Dominion Voting Systems is aggressively pushing ahead with its $1.6-billion defamation suit against Fox News and parent Fox Corp, with top evening hosts Tucker Carlson and Sean Hannity now scheduled to be among those deposed.
Hannity is scheduled for a deposition next Wednesday, and Carlson on Friday, according to filings in Delaware Superior Court cited in a New York Times report.
They will follow Lou Dobbs on Tuesday. Dobbs’s top-rated Fox Business show was cancelled 24 hours after another voting tech company, Smartmatic, filed a defamation suit against Dobbs, fellow Fox host Maria Bartiromo and Fox News for $2.7 billion in February 2021.
Fox News Media CEO Suzanne Scott and Fox News President Jay Wallace are expected to be deposed soon, and Fox Corp Chairman Rupert Murdoch and CEO Lachlan Murdoch may also be deposed in coming weeks. Dominion contends that the Murdochs participated in the defamation.
Those already recently deposed include Jeanine Pirro, Steve Doocy and high-level producers.
Dominion’s suit, filed in March 2021, claims that Fox News “broadcast a series of verifiably false yet devastating lies,” accusing the election software company of engaging in an anti-Trump conspiracy to influence the 2020 presidential election. "Fox sold a false story of election fraud in order to serve its own commercial purposes, severely injuring Dominion in the process… If this case does not rise to the level of defamation by a broadcaster, then nothing does,” the lawsuit states in part.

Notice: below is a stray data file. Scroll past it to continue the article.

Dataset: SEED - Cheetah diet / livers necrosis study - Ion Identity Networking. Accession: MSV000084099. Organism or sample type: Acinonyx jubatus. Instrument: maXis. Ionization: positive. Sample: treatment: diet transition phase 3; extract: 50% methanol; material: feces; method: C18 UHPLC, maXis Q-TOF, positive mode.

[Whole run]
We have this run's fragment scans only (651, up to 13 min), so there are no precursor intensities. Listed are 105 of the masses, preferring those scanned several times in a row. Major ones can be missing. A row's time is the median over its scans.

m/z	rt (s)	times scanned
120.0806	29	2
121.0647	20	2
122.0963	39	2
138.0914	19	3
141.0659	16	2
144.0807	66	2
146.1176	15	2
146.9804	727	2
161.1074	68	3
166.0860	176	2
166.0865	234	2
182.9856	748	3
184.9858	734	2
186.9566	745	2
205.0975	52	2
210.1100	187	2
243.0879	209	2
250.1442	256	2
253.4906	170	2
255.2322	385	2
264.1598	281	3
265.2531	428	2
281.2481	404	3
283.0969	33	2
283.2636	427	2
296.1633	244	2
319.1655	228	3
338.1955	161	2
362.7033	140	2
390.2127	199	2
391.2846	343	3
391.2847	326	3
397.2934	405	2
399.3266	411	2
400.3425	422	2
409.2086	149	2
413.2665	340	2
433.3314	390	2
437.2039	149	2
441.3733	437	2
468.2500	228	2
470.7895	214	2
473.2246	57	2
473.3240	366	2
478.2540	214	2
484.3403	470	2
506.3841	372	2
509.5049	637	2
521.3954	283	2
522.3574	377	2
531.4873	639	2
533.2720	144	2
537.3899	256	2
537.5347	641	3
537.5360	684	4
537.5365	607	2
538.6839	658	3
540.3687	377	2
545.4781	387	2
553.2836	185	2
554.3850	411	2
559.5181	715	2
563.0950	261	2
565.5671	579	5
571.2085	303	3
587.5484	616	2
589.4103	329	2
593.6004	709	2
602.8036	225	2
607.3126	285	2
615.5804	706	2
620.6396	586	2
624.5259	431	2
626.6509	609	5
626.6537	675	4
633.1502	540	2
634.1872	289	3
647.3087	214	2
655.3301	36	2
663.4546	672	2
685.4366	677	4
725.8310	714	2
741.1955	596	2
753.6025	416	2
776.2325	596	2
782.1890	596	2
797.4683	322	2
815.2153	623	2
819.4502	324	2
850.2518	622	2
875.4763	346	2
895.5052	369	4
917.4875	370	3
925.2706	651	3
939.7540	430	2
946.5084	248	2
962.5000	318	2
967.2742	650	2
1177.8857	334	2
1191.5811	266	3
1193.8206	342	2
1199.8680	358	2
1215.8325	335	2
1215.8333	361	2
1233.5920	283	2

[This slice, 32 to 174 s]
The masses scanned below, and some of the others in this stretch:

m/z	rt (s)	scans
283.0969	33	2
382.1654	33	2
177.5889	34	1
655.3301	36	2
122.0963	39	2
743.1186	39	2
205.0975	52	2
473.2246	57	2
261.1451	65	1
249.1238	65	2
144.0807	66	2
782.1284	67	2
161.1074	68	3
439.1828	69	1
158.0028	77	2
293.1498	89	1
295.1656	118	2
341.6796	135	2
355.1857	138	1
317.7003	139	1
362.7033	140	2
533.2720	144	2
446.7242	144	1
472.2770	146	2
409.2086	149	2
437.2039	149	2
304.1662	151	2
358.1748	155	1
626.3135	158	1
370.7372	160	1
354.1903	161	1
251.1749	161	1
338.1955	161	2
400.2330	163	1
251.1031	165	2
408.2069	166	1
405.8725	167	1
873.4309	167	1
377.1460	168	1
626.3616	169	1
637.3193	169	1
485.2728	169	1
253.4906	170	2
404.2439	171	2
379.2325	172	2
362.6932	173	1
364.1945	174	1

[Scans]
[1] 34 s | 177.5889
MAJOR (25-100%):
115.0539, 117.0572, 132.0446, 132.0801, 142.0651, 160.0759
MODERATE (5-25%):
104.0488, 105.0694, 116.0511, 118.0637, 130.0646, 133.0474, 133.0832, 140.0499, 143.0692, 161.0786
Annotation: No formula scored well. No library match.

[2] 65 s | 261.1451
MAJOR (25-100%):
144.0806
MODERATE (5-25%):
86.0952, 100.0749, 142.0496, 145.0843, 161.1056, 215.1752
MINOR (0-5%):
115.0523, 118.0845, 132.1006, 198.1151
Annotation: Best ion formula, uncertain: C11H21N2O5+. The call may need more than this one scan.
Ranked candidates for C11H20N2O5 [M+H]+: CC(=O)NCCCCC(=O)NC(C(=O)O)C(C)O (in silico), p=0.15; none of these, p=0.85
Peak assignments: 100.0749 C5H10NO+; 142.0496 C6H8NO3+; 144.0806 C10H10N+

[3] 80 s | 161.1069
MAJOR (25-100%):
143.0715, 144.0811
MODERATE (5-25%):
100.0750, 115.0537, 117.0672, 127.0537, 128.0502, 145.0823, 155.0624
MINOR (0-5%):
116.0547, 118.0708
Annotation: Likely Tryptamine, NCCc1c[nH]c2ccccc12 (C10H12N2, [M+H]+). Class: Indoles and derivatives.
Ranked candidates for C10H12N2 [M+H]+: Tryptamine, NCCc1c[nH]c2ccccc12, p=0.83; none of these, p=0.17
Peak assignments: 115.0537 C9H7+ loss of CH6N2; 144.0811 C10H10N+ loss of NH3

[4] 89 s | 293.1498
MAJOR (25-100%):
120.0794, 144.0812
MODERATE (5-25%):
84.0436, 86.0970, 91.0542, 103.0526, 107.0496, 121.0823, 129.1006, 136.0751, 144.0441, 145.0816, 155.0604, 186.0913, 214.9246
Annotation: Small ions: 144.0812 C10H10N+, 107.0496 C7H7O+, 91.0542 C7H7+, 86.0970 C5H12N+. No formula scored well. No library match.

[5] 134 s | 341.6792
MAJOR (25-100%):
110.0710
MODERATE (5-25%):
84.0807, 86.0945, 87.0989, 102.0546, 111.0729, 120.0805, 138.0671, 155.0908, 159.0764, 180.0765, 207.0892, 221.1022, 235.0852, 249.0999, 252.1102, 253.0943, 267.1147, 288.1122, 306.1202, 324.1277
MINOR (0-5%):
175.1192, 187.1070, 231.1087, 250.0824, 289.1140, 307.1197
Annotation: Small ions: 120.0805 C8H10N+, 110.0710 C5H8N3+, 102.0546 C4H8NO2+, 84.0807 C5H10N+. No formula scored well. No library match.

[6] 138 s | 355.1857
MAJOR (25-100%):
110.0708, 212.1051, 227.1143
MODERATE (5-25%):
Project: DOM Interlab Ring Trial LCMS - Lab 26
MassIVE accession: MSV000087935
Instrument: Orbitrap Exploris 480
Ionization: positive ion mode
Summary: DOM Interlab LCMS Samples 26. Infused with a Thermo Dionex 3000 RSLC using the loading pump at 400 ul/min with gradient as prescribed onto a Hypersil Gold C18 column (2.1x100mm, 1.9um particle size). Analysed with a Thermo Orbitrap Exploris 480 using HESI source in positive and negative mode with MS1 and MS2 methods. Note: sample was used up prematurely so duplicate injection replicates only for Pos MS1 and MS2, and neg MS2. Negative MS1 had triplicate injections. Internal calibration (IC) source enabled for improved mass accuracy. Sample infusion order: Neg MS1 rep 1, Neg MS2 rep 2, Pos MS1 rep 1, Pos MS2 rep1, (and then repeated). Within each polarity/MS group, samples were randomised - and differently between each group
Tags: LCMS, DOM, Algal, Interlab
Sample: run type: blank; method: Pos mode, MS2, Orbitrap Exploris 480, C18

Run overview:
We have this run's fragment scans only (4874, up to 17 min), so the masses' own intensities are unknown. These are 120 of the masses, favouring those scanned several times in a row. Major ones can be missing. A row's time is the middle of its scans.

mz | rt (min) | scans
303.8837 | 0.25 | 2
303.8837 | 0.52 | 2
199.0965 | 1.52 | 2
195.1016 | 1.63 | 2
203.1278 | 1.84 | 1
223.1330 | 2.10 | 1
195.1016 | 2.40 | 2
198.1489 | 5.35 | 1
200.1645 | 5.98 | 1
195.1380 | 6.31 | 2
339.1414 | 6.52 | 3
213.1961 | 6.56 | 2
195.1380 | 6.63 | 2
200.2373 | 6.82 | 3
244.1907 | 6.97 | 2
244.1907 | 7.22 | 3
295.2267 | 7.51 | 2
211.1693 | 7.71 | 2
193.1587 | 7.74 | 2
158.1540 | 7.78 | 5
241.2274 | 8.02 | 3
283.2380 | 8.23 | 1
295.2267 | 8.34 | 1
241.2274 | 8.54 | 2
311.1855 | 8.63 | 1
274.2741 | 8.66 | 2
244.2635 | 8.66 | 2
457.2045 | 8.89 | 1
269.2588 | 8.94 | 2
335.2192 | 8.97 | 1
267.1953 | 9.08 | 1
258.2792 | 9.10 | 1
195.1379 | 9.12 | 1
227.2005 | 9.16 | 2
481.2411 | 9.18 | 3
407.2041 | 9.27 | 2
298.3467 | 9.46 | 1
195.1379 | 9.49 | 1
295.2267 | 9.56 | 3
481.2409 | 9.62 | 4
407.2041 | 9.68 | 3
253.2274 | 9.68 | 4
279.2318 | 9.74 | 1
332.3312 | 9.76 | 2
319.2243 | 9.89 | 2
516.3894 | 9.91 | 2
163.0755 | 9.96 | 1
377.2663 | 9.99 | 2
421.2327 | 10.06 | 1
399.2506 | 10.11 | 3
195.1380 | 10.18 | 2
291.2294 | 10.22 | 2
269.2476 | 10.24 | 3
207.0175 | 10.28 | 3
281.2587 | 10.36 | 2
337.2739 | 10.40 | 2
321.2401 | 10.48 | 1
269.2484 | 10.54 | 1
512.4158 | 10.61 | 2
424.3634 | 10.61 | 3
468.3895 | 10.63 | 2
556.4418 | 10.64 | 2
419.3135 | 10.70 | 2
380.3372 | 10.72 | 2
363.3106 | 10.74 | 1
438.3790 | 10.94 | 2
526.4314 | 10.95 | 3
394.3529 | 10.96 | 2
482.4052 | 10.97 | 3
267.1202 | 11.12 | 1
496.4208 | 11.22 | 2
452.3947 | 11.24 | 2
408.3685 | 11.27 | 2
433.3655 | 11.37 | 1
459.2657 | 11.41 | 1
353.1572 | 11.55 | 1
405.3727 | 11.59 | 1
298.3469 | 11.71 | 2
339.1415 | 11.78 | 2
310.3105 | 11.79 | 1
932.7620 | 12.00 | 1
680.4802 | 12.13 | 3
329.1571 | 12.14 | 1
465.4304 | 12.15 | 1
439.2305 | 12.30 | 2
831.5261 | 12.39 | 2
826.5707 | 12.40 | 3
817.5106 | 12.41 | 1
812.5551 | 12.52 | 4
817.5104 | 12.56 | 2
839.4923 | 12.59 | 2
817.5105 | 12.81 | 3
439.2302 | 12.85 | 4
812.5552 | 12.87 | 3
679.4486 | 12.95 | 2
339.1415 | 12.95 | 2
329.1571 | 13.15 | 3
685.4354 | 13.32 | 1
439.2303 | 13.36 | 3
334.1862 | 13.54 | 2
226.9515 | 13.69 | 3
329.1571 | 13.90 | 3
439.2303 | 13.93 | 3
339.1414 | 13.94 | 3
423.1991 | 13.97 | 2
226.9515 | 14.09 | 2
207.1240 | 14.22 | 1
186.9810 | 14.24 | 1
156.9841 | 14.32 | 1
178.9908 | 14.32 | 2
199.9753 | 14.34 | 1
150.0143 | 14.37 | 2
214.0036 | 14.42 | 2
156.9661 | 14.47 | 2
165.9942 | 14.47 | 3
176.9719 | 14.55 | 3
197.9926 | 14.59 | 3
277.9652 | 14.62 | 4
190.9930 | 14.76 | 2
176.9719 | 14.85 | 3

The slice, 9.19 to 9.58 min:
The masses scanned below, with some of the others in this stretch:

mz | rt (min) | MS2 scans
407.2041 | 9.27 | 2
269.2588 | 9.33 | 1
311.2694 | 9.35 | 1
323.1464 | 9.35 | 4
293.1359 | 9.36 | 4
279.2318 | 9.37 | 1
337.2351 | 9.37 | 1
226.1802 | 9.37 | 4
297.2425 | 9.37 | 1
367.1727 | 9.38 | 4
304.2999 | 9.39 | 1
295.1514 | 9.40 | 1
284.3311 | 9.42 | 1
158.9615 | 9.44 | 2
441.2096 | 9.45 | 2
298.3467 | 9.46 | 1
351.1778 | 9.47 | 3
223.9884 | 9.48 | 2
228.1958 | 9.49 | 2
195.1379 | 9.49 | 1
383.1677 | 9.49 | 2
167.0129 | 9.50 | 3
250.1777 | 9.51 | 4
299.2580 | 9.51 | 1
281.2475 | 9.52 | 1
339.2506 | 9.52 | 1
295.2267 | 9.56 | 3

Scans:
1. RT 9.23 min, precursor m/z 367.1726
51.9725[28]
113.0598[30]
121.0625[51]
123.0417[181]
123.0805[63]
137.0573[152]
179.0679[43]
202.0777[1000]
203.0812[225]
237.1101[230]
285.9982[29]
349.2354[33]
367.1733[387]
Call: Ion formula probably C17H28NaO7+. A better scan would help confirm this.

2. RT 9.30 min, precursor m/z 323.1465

Fox contends that the statements made on the air about the voting tech companies were part of legitimate news coverage and protected by the First Amendment.*
In December 2021, Delaware Superior Court Judge Eric Davis declined Fox’s motion to have the Dominion suit dismissed, writing: “At this stage, it is reasonably conceivable that Dominion has a claim for defamation per se.”
The case is scheduled to go to trial early in 2023. Following Davis’s June ruling that Dominion could expand the suit to include Fox Corp as well as Fox News — thereby expanding the Murdochs’ financial exposure — Fox recently brought on high-profile trial lawyer Dan Webb.
Big media companies typically seek to settle defamation cases “well before they reach the point where journalists or senior executives are forced to sit for questioning by lawyers from the opposing side,” points out The Times. “But both Dominion and Fox appear to be preparing for the likelihood that the case will end up in front of a jury.”
*Update: Fox News Media has supplied an expanded statement: "We are confident we will prevail as freedom of the press is foundational to our democracy and must be protected, in addition to the damages claims being outrageous, unsupported and not rooted in sound financial analysis, serving as nothing more than a flagrant attempt to deter our journalists from doing their jobs.”